Monday, October 14, 2013

Don't Settle for an Uninspiring Story

Speaking truth to yourself is fine and good, but telling yourself a story that opens your heart, fires your imagination, and inspires a new way of seeing is far better. Don't settle for an uninspiring story.

Created in God's image, we are story tellers. Whether we are aware of it or not, we are composing narratives all the time. We can't help it because we bear the image of the divine story teller. The question is not are we making up stories, but how good and true are those stories?

We are tempted to defer to those who are gifted story tellers, creative types—poets, novelists, clowns. Certainly, there are some who are called to tell our collective story, to reveal truths that can only be told with the poetic imagination. But we put ourselves at risk if we forego the God given gift and responsibility of story telling.

First of all, we make sense of the confusing and often contradictory facts of life by placing them in the context of a story. If we are passive and fail to actively co-author our story with God, we are stuck with the meta-narrative that we received from our family of origin and the society within which we were formed. In fact, the better the story we tell, the closer we are to the truth. The truth I'm referring to here is not simple scientific facts, which can be stated outside the context of story, but the meaning and significance of one's life.

(The truth of God's presence and activity in history could not be told in simple propositional statements, tempted as we have been in our scientific age to reduce "the mysteries of the faith to objects of affirmation or negation when they ought to be the object of contemplation." (Weil) In scripture the truth is revealed in a myriad of metaphors, symbols, parables—some told, some lived. The power of the kingdom of heaven lies not in force, but in being an alternative to the story of empire.)

Secondly, we come to be known by the telling of our story. Which has the double benefit of saving us from loneliness and from self delusion. The more authentically we tell our story to those who have proven worthy to hold it, the more truly we are known—which is itself profoundly healing—and the less likely we are to have delusions about our motives and capacities.

Lastly, if we are to obey the primary commandment to love God with our whole heart, and our neighbor as ourselves—and not merely act as if we love—we must see ourselves inside the greater story of God, the good news of God's presence and activity in everything, especially God's image in our neighbor, who, as often as not, because of our poor vision, looks to us like "the least of these." My story in your story, your story in mine, our story inside the good news of God's story.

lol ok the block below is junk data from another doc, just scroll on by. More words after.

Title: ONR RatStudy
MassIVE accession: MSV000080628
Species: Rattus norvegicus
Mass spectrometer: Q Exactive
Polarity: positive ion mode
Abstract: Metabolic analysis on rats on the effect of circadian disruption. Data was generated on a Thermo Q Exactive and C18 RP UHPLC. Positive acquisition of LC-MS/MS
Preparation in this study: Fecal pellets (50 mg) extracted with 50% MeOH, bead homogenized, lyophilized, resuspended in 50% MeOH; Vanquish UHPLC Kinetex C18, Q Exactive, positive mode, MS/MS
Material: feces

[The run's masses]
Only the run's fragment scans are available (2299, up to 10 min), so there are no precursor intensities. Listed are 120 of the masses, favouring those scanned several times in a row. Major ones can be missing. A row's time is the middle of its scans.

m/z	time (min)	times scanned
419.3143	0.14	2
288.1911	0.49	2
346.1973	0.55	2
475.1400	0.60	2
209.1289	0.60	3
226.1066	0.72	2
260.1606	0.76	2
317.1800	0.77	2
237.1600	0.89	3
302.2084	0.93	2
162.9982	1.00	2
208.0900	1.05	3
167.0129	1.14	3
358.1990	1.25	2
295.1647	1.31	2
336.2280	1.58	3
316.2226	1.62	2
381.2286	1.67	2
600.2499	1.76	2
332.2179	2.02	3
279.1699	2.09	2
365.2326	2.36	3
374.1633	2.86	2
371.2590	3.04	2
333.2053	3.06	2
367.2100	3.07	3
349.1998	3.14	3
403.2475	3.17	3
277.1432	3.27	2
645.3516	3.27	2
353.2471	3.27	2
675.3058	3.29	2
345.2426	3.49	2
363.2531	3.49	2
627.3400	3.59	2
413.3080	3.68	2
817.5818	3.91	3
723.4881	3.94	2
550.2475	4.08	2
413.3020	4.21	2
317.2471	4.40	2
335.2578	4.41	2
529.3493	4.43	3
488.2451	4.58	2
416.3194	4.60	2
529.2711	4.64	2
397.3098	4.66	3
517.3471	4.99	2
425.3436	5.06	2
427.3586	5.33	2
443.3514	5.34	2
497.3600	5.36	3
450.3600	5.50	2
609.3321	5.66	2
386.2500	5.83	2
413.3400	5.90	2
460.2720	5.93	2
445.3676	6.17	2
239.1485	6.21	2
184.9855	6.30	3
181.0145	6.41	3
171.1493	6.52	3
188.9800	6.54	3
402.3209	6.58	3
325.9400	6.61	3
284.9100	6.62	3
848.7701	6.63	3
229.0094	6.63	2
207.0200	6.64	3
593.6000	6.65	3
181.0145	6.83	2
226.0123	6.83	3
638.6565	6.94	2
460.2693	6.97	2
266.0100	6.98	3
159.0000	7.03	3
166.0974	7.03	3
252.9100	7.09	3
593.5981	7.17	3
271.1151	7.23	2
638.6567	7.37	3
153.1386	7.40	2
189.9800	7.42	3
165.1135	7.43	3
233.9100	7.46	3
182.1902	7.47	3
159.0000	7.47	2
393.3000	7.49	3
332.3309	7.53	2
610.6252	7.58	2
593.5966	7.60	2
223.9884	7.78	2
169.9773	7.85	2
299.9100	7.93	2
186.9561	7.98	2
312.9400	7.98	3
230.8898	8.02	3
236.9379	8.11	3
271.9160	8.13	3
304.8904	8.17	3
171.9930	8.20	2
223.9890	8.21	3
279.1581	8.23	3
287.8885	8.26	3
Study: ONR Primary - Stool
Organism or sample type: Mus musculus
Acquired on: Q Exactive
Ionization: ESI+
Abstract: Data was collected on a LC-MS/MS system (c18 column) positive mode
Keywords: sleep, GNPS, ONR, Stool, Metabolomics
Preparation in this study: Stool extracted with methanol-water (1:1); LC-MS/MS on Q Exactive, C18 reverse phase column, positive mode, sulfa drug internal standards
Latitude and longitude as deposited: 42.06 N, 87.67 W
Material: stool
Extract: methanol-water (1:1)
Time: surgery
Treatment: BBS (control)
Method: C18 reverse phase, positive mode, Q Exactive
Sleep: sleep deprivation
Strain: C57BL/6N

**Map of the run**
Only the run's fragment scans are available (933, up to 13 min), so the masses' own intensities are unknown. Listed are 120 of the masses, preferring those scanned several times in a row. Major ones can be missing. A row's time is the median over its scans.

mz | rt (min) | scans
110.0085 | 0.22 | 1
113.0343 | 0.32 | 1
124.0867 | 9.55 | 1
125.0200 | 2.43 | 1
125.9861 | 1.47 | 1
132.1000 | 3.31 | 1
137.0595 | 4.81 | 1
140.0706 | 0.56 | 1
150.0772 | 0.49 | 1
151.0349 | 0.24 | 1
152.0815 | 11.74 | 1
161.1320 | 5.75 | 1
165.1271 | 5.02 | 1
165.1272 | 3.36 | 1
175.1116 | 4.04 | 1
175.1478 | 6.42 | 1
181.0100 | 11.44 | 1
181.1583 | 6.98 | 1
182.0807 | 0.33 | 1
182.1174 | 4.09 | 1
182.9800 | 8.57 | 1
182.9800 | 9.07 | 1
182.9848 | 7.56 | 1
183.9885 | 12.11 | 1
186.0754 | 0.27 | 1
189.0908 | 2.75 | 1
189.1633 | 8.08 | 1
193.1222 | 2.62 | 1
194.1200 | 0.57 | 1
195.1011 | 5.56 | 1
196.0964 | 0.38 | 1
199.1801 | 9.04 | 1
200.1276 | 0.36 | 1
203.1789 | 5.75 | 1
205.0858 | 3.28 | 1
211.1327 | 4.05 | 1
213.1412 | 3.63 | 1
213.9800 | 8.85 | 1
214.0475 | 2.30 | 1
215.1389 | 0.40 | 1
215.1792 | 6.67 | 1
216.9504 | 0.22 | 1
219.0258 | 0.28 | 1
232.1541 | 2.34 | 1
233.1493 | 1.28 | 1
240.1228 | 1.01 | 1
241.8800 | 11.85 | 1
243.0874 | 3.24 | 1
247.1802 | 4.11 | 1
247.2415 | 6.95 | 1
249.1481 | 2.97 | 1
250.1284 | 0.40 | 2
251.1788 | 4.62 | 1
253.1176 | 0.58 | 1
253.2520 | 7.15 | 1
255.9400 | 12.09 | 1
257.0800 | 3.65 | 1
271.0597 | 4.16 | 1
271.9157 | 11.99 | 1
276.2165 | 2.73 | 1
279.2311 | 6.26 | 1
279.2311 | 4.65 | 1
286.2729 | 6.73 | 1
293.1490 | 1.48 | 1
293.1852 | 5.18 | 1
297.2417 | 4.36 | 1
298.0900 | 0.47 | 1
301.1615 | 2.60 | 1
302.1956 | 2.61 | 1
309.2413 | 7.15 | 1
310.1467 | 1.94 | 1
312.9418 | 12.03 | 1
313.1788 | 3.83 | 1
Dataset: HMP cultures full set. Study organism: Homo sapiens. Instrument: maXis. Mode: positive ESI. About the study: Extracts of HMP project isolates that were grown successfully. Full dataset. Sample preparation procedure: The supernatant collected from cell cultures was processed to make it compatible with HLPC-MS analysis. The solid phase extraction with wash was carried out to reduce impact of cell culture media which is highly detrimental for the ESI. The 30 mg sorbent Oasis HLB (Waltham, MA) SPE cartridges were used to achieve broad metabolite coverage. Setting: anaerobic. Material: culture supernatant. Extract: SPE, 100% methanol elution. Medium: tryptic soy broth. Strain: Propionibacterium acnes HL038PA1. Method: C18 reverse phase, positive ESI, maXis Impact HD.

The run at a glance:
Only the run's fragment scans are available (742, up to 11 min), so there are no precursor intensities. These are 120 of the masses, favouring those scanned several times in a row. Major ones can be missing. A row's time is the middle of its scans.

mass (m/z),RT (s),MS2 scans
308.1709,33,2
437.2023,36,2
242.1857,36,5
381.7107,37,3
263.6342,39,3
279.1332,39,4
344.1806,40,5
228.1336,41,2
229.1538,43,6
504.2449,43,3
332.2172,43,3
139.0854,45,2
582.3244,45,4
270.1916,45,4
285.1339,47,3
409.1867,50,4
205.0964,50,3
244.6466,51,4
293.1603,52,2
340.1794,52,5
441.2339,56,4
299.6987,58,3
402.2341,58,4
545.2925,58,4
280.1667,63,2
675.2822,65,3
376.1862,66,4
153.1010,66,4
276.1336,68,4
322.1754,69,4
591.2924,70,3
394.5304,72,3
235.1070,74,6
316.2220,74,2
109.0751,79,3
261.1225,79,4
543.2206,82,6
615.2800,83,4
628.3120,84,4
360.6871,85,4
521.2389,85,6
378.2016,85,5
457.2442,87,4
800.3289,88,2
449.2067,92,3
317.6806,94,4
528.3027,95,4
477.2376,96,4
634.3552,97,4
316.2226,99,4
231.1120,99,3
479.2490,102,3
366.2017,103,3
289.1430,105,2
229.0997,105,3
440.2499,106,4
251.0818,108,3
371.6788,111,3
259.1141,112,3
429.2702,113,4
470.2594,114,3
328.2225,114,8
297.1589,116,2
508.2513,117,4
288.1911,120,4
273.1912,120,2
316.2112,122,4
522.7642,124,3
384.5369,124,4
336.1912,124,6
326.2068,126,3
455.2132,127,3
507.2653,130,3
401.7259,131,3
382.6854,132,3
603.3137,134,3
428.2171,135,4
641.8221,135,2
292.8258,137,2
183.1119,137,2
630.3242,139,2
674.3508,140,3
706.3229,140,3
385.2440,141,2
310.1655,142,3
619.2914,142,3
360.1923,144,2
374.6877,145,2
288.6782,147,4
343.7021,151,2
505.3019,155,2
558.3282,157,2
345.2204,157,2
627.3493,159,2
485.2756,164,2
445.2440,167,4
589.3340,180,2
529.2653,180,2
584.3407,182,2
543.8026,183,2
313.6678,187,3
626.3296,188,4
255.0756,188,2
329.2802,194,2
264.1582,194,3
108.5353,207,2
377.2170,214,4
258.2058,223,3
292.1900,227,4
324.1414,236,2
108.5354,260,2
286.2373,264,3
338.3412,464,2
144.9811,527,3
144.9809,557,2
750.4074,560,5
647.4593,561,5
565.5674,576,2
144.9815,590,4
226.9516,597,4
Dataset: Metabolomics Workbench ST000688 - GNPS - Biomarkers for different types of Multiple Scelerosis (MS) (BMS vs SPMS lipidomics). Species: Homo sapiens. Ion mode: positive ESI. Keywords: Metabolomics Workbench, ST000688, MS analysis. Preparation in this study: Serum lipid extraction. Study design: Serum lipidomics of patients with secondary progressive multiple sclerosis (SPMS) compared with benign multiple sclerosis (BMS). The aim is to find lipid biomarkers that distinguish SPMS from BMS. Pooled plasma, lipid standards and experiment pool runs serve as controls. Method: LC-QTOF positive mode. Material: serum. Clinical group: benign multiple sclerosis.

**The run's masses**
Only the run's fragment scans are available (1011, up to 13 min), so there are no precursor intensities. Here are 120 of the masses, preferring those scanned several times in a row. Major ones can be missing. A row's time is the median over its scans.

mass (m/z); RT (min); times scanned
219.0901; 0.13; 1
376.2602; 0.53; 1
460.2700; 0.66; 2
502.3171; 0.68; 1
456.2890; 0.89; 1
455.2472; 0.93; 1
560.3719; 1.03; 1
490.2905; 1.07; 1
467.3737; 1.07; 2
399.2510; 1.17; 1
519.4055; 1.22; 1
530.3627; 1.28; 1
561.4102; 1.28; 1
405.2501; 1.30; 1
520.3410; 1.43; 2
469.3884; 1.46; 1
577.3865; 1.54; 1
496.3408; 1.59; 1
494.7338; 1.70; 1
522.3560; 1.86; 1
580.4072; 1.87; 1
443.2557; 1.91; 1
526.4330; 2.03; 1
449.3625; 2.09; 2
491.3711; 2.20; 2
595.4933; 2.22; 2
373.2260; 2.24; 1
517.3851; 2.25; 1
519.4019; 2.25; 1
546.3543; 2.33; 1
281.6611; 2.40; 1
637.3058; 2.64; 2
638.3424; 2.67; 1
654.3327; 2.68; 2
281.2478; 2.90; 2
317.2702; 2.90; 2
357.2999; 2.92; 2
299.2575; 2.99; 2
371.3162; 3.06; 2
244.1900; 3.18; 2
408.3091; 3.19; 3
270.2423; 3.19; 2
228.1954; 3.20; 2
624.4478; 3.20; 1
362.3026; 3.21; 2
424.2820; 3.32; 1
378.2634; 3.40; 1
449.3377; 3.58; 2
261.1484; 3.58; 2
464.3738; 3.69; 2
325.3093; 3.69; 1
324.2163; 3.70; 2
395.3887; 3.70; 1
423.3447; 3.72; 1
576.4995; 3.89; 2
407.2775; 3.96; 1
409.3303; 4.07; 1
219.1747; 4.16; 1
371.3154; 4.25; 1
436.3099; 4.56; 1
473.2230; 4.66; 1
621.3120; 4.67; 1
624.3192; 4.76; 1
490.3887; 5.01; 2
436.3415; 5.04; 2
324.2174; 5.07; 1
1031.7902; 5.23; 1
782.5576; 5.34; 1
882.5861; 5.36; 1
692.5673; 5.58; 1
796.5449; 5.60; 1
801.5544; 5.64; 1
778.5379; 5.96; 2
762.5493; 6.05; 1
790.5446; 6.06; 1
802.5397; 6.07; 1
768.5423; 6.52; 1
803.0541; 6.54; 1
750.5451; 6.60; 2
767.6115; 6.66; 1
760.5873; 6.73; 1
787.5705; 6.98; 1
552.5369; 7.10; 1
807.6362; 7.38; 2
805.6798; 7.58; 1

David Norling


Paul T. Corrigan said...

David, Thank you for this beautifully written encouragement to the act of creativity and of telling our stories. Testimony has been an important practice (and art) in Christianity since the beginning. I love how you call storytelling a "gift and responsibility."

Anna Cotton said...

David, I love stories, so your title got my attention right away! This post is especially meaningful to me right now because for the past three weeks I've been a daily companion to Rickey's mom while his sister took a break and went with her husband for a much needed getaway. At 90 years old, Sybil is losing her strong connection to us all. She can, however, still read and she loves looking at photographs. With that thought in mind, I found myself creating a book for her, I am Sybil. In it, she is doing her daily activities; brushing her teeth, taking her meds, going for a walk, sitting in the garden, etc. The short sentences are in first person. Some of the pictures include staff helpers and some include family visitors. At the end of the book, I put a picture of her in bed with her blanket tucked under her chin. She is smiling. I wrote, "I am loved and helped by many people. Now I can go to sleep peacefully." The story is a simple one---we can experience God's love through the people connected to us. This is really good news, isn't it!?

RC said...

Wow! Very wise insights and very good writing! Thank you for sharing. I also loved Anna's connecting your post to my mother's current status. Your post relates to what I often call the "real deal" or the "real work" of our lives. I really appreciate your sharing this way and want to contribute to you and all of us living out these kinds of dynamics.

David Norling said...

Lovely to hear such a story in response to this piece. And a wonderful example of actively fulfilling Imago Dei.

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